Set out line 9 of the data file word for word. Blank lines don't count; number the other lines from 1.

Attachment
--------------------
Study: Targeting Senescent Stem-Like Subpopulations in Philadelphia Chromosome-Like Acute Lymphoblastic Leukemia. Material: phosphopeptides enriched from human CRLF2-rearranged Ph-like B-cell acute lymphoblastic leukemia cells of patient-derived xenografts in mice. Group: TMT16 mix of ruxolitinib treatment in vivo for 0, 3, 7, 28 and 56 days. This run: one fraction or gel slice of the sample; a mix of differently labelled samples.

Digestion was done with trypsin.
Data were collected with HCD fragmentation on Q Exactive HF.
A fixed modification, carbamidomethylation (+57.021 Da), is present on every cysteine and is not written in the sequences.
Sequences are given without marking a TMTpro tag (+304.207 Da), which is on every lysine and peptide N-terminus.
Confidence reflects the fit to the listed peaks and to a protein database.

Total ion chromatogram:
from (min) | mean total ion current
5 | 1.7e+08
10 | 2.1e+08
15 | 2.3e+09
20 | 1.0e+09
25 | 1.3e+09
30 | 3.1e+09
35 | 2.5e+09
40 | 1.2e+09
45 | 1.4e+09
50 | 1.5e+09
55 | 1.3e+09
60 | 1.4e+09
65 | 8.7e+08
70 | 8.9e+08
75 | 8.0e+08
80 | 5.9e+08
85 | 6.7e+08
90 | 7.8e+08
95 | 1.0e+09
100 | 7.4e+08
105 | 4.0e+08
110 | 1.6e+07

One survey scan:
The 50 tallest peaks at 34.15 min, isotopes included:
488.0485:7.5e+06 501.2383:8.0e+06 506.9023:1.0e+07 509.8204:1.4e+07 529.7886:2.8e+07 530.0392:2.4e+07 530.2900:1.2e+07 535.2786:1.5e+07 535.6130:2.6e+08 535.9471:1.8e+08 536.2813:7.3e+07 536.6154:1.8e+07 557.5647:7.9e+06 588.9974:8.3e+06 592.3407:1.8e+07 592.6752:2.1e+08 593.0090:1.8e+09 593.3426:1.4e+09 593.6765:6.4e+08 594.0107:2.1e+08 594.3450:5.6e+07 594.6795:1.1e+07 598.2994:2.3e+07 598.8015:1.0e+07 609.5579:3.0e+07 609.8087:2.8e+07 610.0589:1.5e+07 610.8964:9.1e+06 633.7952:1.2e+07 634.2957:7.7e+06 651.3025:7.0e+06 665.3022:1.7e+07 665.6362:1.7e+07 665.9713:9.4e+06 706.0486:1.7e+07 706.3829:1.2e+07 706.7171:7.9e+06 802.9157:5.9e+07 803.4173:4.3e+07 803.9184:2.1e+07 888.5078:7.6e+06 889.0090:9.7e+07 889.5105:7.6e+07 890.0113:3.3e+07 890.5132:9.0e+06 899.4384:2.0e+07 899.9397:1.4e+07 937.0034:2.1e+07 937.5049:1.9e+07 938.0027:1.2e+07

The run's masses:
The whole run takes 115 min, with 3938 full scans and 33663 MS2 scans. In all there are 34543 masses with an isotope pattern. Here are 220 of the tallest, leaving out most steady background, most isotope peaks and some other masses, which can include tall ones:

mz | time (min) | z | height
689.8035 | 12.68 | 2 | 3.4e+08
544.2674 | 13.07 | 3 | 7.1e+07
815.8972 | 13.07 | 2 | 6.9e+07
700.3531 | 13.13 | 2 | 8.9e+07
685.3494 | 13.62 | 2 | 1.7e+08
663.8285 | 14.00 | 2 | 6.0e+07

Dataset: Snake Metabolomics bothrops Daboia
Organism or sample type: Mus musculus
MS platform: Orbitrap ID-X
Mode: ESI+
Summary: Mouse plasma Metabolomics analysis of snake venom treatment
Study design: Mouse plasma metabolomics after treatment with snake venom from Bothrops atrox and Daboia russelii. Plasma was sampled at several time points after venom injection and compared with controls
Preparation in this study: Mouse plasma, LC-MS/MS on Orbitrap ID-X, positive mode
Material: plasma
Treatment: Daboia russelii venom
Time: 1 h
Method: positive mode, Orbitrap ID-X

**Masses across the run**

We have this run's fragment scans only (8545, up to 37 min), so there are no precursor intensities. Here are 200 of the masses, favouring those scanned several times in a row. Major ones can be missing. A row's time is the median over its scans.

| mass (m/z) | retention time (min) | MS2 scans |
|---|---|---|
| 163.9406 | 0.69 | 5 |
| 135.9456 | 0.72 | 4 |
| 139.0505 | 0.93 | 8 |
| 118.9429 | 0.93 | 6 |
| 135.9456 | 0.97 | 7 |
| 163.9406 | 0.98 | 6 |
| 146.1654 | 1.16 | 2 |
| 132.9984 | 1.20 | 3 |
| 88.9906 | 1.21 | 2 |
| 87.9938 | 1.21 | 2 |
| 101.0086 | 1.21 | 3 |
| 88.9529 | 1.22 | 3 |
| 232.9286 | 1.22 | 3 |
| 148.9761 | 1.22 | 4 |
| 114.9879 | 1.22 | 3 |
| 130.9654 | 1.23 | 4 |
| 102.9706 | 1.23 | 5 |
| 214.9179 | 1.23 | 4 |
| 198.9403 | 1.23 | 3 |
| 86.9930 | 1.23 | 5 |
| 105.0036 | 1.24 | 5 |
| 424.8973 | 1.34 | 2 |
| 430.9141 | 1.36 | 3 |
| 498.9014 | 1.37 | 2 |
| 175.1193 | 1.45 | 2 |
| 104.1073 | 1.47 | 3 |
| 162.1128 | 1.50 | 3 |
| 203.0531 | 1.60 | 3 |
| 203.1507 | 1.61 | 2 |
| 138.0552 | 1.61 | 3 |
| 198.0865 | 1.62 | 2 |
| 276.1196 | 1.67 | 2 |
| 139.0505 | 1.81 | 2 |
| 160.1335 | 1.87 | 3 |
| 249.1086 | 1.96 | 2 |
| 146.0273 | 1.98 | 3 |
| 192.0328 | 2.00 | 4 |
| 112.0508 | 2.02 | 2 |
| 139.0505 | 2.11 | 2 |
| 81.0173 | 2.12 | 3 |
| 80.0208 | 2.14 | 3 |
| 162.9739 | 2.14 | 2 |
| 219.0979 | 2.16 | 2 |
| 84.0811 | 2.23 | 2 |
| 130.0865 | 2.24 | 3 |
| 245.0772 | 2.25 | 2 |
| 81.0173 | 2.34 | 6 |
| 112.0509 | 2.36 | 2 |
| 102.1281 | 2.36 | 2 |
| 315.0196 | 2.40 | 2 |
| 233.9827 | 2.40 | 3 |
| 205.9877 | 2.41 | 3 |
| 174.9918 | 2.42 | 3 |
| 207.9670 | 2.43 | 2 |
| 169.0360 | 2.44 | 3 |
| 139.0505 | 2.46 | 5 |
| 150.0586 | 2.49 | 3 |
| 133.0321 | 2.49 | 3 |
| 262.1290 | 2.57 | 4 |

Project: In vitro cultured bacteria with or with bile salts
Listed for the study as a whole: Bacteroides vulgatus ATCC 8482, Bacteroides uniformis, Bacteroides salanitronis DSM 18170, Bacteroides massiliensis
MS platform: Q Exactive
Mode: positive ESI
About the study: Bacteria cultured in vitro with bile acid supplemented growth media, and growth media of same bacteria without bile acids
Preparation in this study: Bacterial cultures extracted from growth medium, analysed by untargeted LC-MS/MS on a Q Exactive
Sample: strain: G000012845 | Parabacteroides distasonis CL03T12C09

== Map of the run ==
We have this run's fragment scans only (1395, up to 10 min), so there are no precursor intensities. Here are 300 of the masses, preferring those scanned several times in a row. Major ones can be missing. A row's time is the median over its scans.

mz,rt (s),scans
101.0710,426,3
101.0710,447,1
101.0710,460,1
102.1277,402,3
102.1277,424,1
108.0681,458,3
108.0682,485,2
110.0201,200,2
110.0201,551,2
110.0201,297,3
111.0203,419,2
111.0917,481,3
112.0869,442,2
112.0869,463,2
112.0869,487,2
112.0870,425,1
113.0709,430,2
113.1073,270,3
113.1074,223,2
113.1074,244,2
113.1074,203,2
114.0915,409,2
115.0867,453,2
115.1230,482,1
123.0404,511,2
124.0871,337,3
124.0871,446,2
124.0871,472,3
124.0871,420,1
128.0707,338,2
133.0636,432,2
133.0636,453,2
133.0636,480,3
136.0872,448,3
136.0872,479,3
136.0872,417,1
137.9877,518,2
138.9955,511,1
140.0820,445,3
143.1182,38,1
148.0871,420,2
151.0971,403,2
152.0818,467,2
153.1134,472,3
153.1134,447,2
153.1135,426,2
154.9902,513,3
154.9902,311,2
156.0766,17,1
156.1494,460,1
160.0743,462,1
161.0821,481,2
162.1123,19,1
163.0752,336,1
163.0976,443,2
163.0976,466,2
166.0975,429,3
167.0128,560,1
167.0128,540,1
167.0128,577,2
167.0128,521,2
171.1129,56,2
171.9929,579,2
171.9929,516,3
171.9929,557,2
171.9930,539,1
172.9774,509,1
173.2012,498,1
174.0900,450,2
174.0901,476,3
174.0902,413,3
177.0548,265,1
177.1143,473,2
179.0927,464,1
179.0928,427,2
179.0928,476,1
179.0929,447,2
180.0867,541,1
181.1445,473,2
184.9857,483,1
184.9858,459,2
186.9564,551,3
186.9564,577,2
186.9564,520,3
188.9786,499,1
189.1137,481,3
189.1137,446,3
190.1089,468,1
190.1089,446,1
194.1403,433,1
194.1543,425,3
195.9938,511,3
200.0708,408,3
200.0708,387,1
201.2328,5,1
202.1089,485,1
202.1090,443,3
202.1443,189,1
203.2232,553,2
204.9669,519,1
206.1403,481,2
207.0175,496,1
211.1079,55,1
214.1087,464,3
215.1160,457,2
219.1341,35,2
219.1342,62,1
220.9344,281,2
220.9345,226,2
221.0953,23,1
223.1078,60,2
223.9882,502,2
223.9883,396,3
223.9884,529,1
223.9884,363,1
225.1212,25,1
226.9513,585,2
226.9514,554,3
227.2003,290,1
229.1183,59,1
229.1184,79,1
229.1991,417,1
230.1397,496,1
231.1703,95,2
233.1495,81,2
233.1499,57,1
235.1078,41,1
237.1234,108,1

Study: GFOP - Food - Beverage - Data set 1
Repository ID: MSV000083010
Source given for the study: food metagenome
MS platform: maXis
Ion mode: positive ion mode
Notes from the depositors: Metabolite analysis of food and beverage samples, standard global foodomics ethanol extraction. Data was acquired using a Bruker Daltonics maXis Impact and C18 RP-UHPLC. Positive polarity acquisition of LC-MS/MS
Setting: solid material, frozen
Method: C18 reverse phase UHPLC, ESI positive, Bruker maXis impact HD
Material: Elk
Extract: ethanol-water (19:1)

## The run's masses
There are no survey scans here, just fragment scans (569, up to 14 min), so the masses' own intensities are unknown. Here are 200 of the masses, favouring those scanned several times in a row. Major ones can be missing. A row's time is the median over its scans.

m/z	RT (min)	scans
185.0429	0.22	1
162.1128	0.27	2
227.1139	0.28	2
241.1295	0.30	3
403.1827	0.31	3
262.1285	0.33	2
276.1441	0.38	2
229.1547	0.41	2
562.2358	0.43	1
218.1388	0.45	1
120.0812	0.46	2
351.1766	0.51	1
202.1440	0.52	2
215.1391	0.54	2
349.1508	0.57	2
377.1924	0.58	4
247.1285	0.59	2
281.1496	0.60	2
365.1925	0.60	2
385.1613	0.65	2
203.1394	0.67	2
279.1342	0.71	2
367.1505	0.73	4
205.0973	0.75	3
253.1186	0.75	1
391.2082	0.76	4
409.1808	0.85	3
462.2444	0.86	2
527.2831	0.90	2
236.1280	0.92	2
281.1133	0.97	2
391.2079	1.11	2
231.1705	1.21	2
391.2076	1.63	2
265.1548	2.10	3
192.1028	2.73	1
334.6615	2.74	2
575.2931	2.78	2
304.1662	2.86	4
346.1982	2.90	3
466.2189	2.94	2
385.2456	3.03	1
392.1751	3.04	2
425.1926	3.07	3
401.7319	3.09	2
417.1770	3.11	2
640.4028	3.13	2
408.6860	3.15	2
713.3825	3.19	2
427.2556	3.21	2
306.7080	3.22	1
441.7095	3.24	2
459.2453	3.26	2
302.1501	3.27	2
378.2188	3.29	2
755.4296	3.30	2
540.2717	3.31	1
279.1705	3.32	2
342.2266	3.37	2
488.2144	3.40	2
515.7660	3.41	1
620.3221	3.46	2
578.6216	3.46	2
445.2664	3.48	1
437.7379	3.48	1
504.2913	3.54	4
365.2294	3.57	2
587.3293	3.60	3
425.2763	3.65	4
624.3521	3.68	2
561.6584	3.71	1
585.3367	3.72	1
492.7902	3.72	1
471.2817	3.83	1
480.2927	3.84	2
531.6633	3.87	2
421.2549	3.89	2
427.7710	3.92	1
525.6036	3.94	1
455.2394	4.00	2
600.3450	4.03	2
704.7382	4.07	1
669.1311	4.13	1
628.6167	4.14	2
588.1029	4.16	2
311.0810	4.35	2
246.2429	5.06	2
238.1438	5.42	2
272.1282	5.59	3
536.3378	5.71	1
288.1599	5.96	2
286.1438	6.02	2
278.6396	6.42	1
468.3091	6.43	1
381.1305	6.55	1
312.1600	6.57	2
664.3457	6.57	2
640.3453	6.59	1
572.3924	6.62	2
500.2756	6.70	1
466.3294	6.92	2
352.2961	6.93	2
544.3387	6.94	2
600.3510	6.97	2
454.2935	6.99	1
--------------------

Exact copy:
5 | 1.7e+08